Standing Energy Expenditure Greater In Amputees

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A team of researchers conducted a study to examine the effect of standing and sitting positions on energy expenditure in people with transtibial amputations compared with matched controls. The results indicated that energy expenditure in standing, when measured relative to energy expenditure in sitting, is significantly greater in people with amputations.

Energy expenditure data from people with unilateral transtibial amputation due to nondysvascular causes were compared with data from age- and sex-matched controls without amputations. Energy expenditure was defined as the mean volumetric rate of oxygen consumed over the last two of five minutes in each position and measured with a portable breath-by-breath metabolic analyzer.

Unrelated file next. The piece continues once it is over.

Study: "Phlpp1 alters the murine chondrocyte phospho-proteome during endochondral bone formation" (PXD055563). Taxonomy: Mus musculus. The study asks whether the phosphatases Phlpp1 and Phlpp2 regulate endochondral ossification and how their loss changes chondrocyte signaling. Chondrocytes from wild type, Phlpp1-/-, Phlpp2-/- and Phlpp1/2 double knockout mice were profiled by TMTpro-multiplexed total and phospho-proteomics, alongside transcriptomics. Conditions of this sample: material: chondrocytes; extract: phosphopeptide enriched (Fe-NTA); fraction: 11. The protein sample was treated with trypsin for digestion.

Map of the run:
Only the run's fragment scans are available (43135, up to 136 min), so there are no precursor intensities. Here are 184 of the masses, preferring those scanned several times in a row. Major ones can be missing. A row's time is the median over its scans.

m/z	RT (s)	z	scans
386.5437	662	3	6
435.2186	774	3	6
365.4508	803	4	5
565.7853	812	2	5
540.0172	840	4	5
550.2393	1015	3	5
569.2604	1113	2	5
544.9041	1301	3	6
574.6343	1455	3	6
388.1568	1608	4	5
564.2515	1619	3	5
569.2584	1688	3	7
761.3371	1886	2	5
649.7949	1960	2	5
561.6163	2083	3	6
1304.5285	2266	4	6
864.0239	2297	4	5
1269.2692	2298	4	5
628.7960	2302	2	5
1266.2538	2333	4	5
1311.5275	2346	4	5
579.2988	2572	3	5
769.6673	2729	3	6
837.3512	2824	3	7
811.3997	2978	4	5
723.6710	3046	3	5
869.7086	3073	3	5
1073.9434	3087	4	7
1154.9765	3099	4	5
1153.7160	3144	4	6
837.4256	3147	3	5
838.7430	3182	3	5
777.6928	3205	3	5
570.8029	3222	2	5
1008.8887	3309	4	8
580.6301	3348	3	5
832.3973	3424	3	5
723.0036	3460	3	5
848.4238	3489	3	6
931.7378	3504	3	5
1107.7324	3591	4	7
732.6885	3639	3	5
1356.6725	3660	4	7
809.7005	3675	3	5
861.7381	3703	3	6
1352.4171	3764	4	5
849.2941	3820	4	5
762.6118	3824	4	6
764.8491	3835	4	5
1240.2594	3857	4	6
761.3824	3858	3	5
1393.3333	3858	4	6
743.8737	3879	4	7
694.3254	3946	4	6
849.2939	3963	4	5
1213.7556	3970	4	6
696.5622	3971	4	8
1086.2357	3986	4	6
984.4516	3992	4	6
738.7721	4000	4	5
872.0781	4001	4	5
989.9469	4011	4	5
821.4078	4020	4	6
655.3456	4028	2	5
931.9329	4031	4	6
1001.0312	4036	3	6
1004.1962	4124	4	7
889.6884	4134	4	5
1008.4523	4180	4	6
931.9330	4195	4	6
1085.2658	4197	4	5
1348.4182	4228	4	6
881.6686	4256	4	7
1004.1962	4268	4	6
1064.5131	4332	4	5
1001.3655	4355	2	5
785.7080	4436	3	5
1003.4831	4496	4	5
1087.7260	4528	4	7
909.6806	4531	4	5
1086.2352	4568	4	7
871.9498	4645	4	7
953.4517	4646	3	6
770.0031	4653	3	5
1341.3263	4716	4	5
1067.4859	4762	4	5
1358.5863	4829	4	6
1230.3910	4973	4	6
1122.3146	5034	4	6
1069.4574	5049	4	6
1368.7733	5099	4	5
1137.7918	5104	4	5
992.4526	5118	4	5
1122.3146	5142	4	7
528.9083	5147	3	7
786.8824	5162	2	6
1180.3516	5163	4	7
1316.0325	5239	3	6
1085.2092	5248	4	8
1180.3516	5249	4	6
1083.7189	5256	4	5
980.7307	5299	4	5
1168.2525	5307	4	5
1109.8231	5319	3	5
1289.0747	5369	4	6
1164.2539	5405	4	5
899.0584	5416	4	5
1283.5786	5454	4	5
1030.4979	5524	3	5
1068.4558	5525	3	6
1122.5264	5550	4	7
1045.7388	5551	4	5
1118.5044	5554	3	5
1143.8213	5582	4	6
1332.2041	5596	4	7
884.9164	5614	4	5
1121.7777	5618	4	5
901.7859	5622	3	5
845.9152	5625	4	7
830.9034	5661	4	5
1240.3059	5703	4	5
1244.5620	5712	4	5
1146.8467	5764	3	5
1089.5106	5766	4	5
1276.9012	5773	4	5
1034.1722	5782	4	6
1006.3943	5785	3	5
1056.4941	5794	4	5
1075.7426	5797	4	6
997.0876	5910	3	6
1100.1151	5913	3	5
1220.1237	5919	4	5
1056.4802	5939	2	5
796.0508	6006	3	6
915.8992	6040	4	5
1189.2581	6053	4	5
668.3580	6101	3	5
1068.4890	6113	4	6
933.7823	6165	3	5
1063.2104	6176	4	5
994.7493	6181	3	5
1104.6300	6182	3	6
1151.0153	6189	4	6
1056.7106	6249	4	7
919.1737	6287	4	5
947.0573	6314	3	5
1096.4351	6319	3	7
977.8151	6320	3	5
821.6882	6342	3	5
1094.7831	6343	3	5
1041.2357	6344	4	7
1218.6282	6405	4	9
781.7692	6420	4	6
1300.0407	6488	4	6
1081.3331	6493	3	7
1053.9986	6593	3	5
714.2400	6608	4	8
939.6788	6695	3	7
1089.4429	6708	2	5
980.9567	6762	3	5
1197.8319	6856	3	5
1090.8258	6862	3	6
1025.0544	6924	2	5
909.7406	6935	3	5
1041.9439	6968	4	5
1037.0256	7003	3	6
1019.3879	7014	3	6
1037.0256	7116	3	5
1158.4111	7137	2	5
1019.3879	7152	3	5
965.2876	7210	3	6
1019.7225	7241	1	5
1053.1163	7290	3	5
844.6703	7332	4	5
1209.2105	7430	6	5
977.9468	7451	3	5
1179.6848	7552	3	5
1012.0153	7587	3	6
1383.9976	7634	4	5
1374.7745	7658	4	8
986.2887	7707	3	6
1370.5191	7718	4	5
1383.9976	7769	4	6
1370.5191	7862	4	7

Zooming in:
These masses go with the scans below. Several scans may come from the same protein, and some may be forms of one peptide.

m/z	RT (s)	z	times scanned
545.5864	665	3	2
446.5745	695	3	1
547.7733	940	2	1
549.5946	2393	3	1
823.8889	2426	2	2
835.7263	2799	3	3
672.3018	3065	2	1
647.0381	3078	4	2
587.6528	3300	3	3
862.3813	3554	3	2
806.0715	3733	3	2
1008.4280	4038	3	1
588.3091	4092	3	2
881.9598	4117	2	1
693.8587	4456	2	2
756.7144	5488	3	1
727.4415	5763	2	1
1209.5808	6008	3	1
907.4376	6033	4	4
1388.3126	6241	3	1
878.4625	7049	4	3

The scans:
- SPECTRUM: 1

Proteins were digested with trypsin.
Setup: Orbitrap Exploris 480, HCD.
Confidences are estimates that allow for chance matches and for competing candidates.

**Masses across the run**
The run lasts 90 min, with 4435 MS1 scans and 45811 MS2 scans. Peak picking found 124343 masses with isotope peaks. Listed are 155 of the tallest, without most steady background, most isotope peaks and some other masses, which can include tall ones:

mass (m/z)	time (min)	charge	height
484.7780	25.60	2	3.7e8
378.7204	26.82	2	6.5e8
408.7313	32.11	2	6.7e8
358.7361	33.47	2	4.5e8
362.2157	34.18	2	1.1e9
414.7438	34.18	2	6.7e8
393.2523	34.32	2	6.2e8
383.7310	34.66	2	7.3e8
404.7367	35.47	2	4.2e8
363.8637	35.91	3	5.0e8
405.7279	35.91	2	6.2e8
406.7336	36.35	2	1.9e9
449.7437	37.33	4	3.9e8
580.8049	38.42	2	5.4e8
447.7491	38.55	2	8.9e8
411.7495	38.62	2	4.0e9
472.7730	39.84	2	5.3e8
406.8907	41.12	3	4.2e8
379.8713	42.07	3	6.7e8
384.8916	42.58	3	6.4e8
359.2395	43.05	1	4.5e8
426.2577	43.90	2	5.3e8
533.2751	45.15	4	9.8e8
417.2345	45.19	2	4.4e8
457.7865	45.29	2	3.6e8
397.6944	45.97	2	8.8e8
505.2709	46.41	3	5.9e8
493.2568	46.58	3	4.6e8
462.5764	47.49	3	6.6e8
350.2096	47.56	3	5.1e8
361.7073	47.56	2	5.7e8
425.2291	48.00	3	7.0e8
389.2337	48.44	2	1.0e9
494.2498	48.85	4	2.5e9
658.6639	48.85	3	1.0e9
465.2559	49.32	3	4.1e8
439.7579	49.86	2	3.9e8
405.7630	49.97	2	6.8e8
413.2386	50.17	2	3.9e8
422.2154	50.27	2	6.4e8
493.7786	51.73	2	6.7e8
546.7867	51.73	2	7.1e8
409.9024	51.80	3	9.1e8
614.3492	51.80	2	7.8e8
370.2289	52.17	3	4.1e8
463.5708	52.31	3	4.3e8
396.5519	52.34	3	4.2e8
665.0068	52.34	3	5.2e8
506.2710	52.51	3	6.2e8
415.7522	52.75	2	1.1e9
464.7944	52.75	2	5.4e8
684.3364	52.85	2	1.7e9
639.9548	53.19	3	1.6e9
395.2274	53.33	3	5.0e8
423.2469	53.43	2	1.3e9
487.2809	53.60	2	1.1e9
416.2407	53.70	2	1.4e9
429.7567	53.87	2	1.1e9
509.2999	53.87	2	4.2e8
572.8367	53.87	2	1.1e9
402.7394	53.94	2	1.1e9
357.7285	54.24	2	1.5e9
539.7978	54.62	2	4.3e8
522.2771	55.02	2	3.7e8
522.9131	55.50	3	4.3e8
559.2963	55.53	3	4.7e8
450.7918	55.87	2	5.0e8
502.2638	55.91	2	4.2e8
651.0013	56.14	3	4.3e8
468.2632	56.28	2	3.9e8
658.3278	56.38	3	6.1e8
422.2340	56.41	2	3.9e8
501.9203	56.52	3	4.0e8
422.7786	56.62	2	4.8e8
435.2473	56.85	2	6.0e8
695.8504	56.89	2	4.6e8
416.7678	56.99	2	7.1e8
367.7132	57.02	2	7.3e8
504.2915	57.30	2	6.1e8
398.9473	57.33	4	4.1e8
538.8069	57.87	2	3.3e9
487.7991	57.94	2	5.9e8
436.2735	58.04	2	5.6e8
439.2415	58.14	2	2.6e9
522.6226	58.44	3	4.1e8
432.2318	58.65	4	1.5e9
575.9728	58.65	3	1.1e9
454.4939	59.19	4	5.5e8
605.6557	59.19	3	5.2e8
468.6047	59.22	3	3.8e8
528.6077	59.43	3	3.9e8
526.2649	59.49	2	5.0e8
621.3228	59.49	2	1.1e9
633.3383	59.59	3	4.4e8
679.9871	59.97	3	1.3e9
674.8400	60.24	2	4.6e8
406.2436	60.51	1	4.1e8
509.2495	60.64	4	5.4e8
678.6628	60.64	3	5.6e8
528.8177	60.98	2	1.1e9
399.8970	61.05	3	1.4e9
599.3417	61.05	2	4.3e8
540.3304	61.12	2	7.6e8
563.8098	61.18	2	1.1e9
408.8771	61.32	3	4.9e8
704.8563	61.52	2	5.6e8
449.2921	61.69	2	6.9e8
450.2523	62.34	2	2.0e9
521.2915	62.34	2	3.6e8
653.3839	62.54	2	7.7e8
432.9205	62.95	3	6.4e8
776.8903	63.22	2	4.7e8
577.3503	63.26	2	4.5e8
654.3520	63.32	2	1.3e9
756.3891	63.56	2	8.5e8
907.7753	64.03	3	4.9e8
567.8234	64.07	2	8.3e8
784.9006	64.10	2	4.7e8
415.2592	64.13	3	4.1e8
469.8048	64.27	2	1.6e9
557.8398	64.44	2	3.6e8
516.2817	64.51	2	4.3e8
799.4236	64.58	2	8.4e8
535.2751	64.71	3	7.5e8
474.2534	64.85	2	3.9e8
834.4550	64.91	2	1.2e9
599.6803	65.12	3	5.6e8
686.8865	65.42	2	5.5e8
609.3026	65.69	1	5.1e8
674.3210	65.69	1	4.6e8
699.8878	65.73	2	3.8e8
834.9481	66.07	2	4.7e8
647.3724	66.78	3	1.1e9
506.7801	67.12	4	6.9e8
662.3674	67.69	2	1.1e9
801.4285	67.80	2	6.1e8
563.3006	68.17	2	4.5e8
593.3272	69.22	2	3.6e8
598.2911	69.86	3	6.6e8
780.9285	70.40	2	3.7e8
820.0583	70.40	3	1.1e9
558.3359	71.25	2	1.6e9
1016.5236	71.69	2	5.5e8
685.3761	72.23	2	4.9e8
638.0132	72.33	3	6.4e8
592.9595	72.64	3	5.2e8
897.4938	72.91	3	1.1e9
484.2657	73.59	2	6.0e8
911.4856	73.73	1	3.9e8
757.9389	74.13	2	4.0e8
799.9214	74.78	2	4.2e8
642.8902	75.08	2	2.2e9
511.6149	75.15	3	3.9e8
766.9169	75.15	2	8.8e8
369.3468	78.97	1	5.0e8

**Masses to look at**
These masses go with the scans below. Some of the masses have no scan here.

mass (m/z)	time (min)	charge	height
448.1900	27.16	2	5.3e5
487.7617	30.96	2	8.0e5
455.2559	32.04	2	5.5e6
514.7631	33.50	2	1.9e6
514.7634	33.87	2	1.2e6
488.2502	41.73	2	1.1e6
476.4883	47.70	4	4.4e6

The participants with amputations showed a significantly greater increase in standing energy expenditure relative to sitting energy expenditure (26.2 percent) than did controls (13.4 percent).

The study, "Effect of standing and sitting positions on energy expenditure in people with transtibial amputation compared to age- and sex-matched controls," was published in Prosthetics and Orthotics International.